Dr Daisy Livingston
Assistant Professor of Medieval Islamic History
|Assistant Professor of Medieval Islamic History in the Department of History|
|Member of the Institute of Medieval and Early Modern Studies|
I’m a historian of the medieval Middle East, in particular Egypt between the tenth and sixteenth centuries. My research focuses on various aspects of documentary culture, especially histories of archiving. For this, I work with original Arabic documents kept in various collections worldwide. I am currently working on my first monograph, Managing Paperwork in Mamluk Cairo. Archives, Waqf, and Society, in which I examine archival practices connected to religious endowments in the final century of Mamluk rule in Egypt (fifteenth to early-sixteenth century). I trace the lives of documents to show how different actors – notaries, judges, emirs, and sultans – had interests in ensuring that records were preserved, were usable, and were faithful records of the properties and endowments they concerned.
I have an ongoing project which focuses on legal documentary practices during the same period, this time through the particular lens of documents preserved by the Qaraite Jewish community of Cairo. Using these records, I am examining the interface between a small minority religious community and institutionalised legal, documentary, and property exchange practices. Through this I aim to draw non-Muslims into a wider picture of Mamluk-era documentary practices.
Before arriving at Durham in 2022, I spent time in various places across the UK and Europe. Growing up in Leeds, I went on to study History at the University of Edinburgh, followed by an MPhil in Islamic Studies and History at the University of Oxford. I received my PhD from the School of Oriental and African Studies (SOAS), University of London. I spent the final year of my doctoral studies, and a further six months of post-doctoral work, as a fellow at the Annemarie Schimmel Kolleg ‘History and Society during the Mamluk Era (1250-1517)’ at the University of Bonn. I have since spent nearly three and a half years as a post-doctoral researcher at the University of Hamburg where my work was funded by the German Research Council (DFG) within the framework of the Cluster of Excellence ‘Understanding Written Artefacts’.
- History of legal practice
- Medieval Documentary Culture
- Middle East and the Mediterranean c. 900-1500
- Religious endowments (waqf)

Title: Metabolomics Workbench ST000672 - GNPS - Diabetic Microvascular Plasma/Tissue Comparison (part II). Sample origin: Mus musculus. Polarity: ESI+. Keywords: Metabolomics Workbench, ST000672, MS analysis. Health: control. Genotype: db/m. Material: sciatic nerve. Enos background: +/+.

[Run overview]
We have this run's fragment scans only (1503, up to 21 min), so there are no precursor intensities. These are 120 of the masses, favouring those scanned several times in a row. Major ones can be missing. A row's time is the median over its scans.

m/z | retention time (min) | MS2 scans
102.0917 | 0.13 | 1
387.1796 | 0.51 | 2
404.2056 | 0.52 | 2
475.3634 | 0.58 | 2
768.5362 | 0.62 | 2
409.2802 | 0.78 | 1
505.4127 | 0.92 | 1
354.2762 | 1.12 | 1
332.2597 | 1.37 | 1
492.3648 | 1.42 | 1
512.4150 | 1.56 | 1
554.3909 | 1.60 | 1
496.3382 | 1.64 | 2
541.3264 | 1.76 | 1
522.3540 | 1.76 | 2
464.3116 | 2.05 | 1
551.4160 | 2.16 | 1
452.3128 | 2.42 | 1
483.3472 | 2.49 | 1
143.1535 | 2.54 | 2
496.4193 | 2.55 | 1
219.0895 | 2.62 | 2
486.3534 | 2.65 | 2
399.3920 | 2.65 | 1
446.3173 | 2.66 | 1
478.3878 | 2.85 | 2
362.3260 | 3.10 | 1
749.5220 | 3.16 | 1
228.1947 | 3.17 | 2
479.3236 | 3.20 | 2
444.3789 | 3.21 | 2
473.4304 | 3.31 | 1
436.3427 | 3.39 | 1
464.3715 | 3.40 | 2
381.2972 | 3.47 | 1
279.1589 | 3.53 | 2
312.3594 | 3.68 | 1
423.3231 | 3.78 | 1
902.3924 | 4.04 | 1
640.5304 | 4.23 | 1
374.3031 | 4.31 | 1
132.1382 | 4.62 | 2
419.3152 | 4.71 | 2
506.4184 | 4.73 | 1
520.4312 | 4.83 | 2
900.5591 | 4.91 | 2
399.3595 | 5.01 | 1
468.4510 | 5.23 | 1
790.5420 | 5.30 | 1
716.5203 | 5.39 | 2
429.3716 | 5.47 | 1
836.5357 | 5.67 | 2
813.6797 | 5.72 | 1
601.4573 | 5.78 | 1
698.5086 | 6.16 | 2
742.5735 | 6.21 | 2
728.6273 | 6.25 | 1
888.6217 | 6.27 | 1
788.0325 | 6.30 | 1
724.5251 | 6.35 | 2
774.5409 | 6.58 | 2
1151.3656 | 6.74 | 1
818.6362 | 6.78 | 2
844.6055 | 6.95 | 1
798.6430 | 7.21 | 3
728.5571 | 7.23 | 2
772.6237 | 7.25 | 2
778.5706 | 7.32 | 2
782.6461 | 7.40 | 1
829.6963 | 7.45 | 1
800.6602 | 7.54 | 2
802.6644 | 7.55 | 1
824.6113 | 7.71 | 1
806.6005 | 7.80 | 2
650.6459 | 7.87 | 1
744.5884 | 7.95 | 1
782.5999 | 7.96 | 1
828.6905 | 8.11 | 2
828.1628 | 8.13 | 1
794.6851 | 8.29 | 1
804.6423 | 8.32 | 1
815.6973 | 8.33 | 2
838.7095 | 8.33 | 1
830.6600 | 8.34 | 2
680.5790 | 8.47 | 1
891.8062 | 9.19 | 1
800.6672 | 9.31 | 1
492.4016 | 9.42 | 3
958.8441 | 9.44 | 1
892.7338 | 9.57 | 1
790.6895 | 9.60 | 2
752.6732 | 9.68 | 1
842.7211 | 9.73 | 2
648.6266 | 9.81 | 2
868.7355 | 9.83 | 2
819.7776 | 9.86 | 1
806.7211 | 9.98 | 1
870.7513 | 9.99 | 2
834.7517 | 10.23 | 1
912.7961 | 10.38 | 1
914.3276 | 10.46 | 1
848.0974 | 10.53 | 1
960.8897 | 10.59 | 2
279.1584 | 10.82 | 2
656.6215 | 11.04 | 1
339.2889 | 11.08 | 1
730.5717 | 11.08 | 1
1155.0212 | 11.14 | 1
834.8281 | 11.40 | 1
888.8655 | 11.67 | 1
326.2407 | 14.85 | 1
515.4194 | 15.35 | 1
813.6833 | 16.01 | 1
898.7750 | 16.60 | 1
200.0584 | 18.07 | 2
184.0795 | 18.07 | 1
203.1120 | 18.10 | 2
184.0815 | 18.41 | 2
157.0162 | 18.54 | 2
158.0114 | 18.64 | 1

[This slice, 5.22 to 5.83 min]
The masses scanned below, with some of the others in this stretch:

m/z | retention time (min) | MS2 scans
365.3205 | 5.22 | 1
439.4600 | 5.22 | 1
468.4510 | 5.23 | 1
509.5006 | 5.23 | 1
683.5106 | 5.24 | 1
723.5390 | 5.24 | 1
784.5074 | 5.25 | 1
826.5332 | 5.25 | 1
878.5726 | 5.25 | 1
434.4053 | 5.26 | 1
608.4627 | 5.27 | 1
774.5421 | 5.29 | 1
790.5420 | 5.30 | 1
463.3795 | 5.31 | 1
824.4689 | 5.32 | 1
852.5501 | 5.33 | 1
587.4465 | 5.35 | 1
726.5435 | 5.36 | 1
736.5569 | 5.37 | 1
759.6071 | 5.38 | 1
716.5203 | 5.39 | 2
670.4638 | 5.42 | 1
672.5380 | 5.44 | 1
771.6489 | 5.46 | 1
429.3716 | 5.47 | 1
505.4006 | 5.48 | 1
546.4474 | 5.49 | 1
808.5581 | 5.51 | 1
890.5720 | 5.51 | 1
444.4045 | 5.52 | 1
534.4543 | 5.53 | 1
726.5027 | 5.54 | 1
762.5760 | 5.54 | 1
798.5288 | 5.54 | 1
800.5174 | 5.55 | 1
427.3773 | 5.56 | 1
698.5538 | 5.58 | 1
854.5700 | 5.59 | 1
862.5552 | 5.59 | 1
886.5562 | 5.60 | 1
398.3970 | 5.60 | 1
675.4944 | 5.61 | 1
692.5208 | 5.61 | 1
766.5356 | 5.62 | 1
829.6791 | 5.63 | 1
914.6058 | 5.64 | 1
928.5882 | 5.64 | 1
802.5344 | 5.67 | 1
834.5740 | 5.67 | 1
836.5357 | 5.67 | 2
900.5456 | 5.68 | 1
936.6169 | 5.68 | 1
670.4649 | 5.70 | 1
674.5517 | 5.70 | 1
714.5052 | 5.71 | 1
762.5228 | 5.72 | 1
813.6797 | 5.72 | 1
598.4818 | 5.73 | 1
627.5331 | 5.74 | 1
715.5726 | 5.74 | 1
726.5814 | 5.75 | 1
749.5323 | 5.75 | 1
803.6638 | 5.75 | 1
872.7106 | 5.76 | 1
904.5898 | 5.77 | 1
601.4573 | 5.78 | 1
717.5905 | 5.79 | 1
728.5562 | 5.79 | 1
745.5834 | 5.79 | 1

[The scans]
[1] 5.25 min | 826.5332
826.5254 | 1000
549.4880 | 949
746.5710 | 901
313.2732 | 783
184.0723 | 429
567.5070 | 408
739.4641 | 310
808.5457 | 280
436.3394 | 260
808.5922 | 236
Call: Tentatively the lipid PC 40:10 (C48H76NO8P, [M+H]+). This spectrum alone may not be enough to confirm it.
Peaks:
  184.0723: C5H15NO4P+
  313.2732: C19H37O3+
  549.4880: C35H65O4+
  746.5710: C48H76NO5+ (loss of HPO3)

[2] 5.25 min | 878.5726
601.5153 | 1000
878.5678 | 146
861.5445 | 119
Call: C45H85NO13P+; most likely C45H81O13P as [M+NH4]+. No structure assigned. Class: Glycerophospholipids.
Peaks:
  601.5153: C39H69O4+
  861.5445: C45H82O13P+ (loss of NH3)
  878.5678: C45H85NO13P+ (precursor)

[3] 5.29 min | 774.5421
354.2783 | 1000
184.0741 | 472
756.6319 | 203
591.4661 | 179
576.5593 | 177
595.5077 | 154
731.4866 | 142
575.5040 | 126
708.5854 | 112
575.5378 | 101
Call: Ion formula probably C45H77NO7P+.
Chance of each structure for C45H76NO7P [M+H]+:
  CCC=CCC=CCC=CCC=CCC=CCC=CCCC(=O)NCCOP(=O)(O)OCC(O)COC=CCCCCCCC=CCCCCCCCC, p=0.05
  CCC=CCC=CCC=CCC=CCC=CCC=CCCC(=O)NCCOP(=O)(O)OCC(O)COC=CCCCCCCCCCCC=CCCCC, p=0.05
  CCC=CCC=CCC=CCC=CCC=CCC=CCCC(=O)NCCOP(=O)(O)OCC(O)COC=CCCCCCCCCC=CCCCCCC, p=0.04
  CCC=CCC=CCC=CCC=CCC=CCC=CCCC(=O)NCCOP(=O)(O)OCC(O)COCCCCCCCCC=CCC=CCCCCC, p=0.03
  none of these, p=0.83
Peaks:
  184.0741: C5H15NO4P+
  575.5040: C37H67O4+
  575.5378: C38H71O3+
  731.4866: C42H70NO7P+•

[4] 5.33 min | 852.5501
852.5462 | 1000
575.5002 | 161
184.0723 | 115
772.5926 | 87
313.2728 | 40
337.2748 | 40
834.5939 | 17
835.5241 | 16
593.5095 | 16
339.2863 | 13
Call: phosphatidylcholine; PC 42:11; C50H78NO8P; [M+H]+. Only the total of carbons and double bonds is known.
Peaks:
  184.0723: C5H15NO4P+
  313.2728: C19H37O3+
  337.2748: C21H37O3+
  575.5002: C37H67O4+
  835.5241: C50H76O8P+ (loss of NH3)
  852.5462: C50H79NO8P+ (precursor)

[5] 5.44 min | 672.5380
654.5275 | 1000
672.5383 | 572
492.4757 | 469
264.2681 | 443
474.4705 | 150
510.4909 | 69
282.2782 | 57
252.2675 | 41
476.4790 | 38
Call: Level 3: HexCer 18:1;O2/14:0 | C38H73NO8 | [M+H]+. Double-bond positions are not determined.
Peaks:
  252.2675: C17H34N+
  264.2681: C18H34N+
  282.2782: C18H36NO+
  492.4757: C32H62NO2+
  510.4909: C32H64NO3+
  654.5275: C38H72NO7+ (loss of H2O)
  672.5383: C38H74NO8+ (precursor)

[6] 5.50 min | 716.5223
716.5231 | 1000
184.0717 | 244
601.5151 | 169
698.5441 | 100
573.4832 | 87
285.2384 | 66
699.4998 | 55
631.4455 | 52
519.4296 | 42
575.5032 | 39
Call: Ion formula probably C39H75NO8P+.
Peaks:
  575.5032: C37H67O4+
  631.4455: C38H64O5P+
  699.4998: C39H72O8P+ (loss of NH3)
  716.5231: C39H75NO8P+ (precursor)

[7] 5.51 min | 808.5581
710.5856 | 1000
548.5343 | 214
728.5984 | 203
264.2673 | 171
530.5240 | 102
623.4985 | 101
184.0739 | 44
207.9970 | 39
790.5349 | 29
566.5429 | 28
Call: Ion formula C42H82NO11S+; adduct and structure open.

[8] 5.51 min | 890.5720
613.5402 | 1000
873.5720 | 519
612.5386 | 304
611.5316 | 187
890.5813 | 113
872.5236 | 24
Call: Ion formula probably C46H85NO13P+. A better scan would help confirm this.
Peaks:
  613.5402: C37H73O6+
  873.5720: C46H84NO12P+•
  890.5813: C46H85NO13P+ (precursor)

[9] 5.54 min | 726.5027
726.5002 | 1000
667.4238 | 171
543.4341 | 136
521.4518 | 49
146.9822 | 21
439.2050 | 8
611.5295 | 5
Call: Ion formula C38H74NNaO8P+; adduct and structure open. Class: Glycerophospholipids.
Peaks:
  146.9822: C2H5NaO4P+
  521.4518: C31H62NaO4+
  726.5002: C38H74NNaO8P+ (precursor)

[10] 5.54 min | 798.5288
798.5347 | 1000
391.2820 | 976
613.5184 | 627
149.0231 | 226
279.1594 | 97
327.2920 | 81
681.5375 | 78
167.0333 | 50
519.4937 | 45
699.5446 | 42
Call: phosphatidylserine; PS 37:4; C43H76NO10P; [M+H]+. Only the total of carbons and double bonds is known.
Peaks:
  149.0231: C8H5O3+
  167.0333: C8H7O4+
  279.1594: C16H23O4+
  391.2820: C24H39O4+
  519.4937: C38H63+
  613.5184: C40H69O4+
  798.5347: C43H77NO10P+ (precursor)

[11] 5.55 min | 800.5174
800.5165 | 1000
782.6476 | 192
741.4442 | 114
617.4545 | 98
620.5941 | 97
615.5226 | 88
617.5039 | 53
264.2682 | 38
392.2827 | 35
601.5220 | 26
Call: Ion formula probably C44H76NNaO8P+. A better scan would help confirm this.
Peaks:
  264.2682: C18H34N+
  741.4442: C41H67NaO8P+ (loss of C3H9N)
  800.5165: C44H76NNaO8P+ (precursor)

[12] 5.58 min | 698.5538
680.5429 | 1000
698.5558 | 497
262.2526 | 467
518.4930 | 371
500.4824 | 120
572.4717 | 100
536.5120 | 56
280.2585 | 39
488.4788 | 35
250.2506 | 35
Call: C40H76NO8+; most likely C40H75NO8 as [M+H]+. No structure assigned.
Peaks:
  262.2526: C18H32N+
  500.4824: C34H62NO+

- The social history of archives
- Livingston, D. (2022). II. Traversing Archival Divides. A proposito di «Breaching the Bronze Wall» di Francisco Apellániz. https://doi.org/10.1408/106840
- Livingston, D. (2019). Review: Maaike van Berkel, Léon Buskens and Petra M. Sijpesteijn (eds.), Legal Documents as Sources for the History of Muslim Societies. Studies in Honour of Rudolph Peters (Studies in Islamic Law and Society 42), Leiden: Brill 2017, 303 pp. + Index, ISBN: 978-90-04-34372-6. Der Islam, 96(2), https://doi.org/10.1515/islam-2019-0049
- Livingston, D. (2019). Review: Ben-Bassat, Yuval (ed.): Developing Perspectives in Mamluk History: Essays in Honor of Amalia Levanoni. Leiden: Brill, 2017. 414 pages. ISBN 978-90-04-34046-6. €127,00
- Livingston, D. (2017). Review: Jean-Michel Mouton, Dominique Sourdel and Janine Sourdel-Thomine, Mariage et séparation à Damas au moyen âge. Un corpus de 62 documents juridiques inédits entre 337/948 et 698/1299 (Documents relatifs à l’histoire des Croisades XXI). Der Islam, 94(1), https://doi.org/10.1515/islam-2017-0016
- Livingston, D. (2020). The Paperwork of a Mamluk Muqṭaʿ: Documentary Life Cycles, Archival Spaces, and the Importance of Documents Lying Around. Al-ʿUṣūr al-Wusṭā, 28(1), https://doi.org/10.52214/uw.v28i1.8420
- Livingston, D. (2020). Documentary Constellations in Late-Mamlūk Cairo: Property- and Waqf-Related Archiving on the Eve of the Ottoman Conquest of Egypt. Itinerario: Journal of Imperial and Global Interactions, 44(3), https://doi.org/10.1017/s0165115320000315
- Livingston, D. (2018). Life in the Egyptian Valley under Ikhshīdid and Fāṭimid Rule: Insights from Documentary Sources. Journal of the Economic and Social History of the Orient, 61(3), https://doi.org/10.1163/15685209-12341455
Other (Digital/Visual Media)